Thursday, August 21, 2008

Dunkirk 1 Alvechurch 4

There’s no new ground to tick off today, but I will be attending my first ever Bar mitzvah. It’s an 11am kick off at the Nottingham Synagogue just off Mansfield Road. Today our friend Joshua Kingsley becomes a man in the eyes of the Jewish faith.

He reads from a precious Czech scroll which comes from a Synagogue in a small town called Austerlitz in Czechoslovakia. Almost the entire Jewish population of the town perished in the Holocaust. His delivery is beautiful and is read in Hebrew. It brings a lump to my throat.

His father is The Ribbonmaker, and is one of my closest friends. We partake in the ‘Kiddish’ and eat bread and drink wine.

We arrive back home at 1.45pm. We’re due at part two of the Bar mitzvah at the Nottingham Albert Hall this evening at 5.30pm, to celebrate even further. But I’ve got itchy feet, and don’t fancy kicking my heels around the house this afternoon.

It’s twenty years to the day since I first clapped eyes on the beautiful Mrs P across the smoke-filled bar of the Salutation Inn in Keyworth. I race up the village and spend a stunning £3.99 on a bunch of flowers; it’s the thought that counts. I hand them over them over, peck her on the cheek and say: “Happy anniversary darling, just nipping down Dunkirk FC for their first ever FA Cup tie. Back at 5pm.”

I’m parked up at the home of The Boatmen on Lenton Lane within ten minutes. Step Five club Alvechurch from Worcestershire have arrived in an executive coach.

It’s an FA Cup Extra Preliminary Round today. Dunkirk qualify for the first time as they now play in the inaugural East Midlands Counties League at Step 6 level.

It’s £4 admission and a £1 for the programme. I poke my head in the bar and chat to a few coaches I know. You are always ensured a friendly welcome down here. Framed shirts still hang on the wall belonging to Wes Morgan and Jake Sheridan.

Dunkirk FC were formed in 1946 and finished a creditable fourth in last season’s Central Midlands Supreme League.

Alvechurch were formed in 1929 and play in the Midland Alliance. Former players include: ex Wolves and Republic of Ireland striker David Kelly, former Gunner Alan Smith and Crazy Gang member John Gayle. I saw them at the business end of last season battle hard for a point at high-flying Loughborough Dynamo.

I‘m having a natter with a few away supporters. I ask where their manager Shaun Cunnington is; apparently he has flown the nest to Unibond Division One side Willenhall and took a few of the team with him.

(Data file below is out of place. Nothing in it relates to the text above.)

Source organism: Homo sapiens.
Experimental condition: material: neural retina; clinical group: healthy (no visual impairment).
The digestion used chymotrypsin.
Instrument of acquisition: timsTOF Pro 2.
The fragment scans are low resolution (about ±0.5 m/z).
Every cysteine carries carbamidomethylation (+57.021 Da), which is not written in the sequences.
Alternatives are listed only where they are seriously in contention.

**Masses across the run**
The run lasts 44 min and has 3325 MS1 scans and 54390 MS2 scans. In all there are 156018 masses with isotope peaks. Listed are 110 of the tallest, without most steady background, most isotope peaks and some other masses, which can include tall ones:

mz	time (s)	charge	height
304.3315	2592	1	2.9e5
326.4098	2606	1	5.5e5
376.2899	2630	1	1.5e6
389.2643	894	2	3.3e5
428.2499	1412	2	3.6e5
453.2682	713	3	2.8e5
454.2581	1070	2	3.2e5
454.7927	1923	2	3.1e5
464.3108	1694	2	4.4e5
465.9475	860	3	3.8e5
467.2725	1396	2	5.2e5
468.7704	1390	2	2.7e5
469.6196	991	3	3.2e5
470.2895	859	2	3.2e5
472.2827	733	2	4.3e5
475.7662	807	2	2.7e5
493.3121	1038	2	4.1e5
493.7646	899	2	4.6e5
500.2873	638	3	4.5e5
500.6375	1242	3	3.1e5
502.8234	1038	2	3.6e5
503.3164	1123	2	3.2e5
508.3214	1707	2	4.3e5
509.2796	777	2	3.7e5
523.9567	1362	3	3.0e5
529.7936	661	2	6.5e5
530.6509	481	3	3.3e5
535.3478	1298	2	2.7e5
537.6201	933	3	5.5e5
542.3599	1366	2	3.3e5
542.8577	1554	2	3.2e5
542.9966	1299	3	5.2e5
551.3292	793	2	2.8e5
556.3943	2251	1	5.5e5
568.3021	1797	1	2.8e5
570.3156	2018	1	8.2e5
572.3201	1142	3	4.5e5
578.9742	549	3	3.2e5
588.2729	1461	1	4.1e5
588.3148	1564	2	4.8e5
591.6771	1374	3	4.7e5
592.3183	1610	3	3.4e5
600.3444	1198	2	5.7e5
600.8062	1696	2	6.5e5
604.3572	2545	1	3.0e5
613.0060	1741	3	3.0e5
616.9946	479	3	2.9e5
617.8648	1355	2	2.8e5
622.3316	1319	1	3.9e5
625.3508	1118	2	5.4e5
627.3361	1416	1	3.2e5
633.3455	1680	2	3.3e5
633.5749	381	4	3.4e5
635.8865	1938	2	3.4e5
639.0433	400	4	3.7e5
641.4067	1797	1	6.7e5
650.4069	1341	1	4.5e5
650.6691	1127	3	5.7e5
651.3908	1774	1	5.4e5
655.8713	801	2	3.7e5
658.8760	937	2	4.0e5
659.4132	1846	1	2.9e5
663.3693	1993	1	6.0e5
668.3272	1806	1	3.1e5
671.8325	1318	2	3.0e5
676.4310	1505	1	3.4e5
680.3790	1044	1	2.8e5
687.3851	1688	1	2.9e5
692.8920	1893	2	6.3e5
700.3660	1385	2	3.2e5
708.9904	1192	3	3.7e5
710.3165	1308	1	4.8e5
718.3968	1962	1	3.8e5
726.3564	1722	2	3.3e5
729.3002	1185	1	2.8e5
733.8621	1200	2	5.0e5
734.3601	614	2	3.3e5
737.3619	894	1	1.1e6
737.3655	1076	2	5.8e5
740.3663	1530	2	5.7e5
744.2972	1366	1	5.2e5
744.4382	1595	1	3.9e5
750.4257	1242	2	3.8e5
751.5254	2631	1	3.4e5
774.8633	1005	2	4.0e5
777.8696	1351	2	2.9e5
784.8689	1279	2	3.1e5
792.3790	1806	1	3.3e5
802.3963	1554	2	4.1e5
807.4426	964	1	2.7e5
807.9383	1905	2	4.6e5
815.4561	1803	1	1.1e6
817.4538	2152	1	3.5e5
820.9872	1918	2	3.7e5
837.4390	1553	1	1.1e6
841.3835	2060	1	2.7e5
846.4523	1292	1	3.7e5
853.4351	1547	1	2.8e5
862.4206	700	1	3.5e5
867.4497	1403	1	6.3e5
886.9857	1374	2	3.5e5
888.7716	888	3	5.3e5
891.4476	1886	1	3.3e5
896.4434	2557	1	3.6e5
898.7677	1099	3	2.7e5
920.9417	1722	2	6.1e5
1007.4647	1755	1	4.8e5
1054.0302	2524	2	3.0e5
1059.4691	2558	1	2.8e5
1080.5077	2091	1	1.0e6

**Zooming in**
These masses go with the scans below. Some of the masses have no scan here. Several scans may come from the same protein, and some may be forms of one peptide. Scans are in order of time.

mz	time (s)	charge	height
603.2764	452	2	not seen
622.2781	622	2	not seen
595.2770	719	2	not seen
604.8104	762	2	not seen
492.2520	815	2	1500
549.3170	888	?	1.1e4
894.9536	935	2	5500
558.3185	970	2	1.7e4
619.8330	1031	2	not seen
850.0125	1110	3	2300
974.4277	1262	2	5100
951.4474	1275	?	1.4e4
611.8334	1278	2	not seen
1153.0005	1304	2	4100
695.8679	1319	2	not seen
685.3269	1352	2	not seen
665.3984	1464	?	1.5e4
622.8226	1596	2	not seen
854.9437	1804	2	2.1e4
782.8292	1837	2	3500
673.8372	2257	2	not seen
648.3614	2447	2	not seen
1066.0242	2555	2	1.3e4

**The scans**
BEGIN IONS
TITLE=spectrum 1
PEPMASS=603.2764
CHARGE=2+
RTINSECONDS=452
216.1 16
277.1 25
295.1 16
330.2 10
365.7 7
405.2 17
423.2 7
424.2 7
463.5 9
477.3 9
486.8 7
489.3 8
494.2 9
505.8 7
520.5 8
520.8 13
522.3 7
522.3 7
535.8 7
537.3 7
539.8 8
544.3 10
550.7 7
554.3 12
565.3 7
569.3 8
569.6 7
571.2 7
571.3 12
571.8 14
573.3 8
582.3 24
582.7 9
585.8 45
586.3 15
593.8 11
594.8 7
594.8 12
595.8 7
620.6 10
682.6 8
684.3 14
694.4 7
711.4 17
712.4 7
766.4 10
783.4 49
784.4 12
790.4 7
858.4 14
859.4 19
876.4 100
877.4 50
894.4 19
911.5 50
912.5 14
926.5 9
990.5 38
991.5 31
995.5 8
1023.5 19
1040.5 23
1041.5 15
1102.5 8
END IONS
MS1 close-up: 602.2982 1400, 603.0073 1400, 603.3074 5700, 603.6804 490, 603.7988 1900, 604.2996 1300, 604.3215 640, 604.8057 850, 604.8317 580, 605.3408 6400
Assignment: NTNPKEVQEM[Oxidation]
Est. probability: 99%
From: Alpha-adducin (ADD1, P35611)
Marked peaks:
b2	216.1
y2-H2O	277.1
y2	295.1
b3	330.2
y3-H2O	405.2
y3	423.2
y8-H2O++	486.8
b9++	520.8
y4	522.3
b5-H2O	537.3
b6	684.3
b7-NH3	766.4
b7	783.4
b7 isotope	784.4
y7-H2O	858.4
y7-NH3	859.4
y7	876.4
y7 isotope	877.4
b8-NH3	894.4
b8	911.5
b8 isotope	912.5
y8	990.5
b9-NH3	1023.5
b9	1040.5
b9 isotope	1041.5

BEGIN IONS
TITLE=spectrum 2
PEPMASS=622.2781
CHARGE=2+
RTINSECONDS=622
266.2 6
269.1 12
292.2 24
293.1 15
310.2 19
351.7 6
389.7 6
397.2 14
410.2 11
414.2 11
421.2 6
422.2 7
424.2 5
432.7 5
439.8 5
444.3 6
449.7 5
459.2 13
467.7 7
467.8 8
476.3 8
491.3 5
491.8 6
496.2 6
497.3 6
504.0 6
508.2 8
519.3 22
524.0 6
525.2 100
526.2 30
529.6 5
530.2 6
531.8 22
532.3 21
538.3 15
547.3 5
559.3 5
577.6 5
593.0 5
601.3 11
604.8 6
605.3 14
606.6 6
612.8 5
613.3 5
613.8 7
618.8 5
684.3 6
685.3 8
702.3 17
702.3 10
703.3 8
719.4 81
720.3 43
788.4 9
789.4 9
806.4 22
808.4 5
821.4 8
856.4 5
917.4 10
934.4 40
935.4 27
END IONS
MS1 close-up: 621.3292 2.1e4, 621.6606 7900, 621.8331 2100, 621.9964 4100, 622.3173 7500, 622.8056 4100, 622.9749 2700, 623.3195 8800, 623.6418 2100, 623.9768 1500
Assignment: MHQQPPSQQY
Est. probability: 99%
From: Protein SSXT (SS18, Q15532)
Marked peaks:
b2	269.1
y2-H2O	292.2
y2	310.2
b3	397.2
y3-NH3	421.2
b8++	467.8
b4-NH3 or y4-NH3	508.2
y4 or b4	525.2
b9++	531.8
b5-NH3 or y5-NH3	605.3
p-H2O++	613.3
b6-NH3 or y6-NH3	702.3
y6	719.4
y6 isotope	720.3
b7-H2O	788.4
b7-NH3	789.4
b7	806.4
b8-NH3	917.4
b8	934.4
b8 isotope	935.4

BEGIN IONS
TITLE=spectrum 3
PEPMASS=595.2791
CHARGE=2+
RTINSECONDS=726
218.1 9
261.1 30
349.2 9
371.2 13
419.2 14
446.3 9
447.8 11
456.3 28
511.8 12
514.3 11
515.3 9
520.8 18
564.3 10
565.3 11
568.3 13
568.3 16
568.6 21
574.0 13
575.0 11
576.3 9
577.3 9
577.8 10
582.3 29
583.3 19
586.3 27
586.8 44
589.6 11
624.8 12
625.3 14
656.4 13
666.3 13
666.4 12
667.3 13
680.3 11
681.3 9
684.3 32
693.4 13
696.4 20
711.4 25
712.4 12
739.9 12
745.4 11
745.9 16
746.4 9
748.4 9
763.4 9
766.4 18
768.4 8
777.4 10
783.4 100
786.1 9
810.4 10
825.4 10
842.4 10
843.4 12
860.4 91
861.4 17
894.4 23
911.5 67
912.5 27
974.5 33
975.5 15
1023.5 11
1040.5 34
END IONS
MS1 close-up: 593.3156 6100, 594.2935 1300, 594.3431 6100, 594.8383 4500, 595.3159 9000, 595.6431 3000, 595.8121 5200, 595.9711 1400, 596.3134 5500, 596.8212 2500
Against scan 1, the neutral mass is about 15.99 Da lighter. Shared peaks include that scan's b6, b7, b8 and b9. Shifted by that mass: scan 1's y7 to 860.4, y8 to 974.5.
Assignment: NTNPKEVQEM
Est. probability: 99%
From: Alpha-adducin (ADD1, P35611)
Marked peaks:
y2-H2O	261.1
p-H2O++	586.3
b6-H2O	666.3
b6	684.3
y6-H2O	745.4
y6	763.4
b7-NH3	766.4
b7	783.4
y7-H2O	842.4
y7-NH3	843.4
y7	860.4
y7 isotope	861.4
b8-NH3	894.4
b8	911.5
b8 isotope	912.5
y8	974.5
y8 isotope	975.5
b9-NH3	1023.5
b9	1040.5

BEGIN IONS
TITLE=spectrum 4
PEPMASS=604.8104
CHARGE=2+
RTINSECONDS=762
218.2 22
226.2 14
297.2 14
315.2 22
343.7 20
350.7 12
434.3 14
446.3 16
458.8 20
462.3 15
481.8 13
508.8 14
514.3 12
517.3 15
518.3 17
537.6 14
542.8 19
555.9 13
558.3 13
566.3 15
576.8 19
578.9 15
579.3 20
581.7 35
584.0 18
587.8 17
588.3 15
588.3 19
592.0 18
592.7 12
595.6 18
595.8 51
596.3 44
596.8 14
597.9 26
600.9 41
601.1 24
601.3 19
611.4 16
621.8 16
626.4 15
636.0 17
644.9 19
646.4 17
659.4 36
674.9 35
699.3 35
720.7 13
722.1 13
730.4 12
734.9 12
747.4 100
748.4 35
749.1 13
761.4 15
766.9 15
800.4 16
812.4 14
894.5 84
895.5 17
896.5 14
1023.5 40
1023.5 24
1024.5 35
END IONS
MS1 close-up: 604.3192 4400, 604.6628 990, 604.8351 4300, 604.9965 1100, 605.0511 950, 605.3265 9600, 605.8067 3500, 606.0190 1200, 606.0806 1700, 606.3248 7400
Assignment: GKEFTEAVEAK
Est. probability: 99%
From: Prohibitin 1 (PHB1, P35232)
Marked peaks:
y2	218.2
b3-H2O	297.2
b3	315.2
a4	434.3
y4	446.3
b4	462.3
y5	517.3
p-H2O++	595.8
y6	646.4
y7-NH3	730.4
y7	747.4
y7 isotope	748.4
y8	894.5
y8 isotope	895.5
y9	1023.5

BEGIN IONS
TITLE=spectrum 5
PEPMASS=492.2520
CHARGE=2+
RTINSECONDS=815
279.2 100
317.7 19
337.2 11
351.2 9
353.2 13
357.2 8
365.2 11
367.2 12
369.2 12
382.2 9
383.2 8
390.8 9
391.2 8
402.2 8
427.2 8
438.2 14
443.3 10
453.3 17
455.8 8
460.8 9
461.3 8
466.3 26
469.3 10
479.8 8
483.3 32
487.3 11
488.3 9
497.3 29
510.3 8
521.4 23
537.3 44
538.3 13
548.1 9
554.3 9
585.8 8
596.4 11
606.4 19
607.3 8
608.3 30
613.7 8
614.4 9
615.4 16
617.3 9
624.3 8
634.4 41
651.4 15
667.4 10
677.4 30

Dunkirk have hardly been stretched in the pre-season, choosing to play, on the whole, inferior opposition. Alvechurch, in contrast, have already played two league games.

It’s a gusty old day, and the wind blows down the pitch off the nearby river. Dunkirk elect to kick with the breeze behind them.

Alvechuch waste an early opportunity from a close-range free-kick. The Boatmen’s Neil Thompson sees a thirty yard effort whistle over the bar.

The visitors look fitter and slicker and take the lead on fifteen minutes. A ball is played inside the Dunkirk full back, Church winger Jamie Rogers races away and is hauled down in the area. ‘Keeper Darren Wheater-Lowe gets a hand to Rogers’ spot-kick, but it’s not enough to prevent the deadlock from being broken.

One becomes two on twenty minutes, with Alvechurch striker Dave Dainty (great name) heading home a right wing cross from James Ince. Dunkirk already look tired and one or two are breathing out their backsides. They look demoralised and beaten. Crowd favourite Joel Wilson is on the bench and my personal favourite Tyrone Cairns is nowhere to be seen.

On a positive note the Dunkirk right footed left winger is always in acres of space and has the beating of a very poor Alvechurch right back, but no one has the nous or ability to pass the ball to him. On the rare occasions he sees the ball he fails to pull the trigger.

Further goals before the break from Williams and Gittings put the game to bed for Alvechurch. “We’ve let ourselves down” mumbles Dunkirk’s joint-manager Ian Upton as we all troop off the pitch at the interval. The Legend, better known as Dave Harbottle is on holiday and on this showing so are half his team.

I was hoping to catch up on all the half-time scores in the clubhouse but unfortunately the BBC’S Olympic coverage prevents this. I settle for a Diet Coke instead. White Van Man has texted in from Stamford FC v Shepshed; he’s watching his mate Screats. It’s goalless.

The second half is a non-event although Dunkirk show some spirit. They pull a goal back through Michael Evans. Ben Moore continues to give his all from the left back position and plays with a heart and desire that his colleagues lack. He is marking the white-booted winger Gareth Williams, who prises open the Dunkirk defence with ease.

There’s a huge cheer from a group of kids behind the goal. I presume that Forest have taken the lead at Swansea. I’m disappointed to hear that in fact it is the Swans who have scored from a hotly contested penalty.

The game is gone for Dunkirk and they haven’t done themselves justice. I race home to get changed again.

I’m in the reception hall of the Albert Hall, eating canopies and drinking pink Champagne. The last time the bubbles of this wine passed my lips was at York Racecourse nearly a year ago. Regular readers will know it was a huge session with Mad Dog and The Architect. It got really messy. I was tucked up in bed before the National Lottery Draw.

But tonight is about Joshua Kingsley and not about me.

Dunkirk 1 Alvechurch 4

Attendance: 93

Man of the Match: Joshua Kingsley


Anonymous said...



Anonymous said...

What date was it when Mrs Palmer had to leave Jongleurs?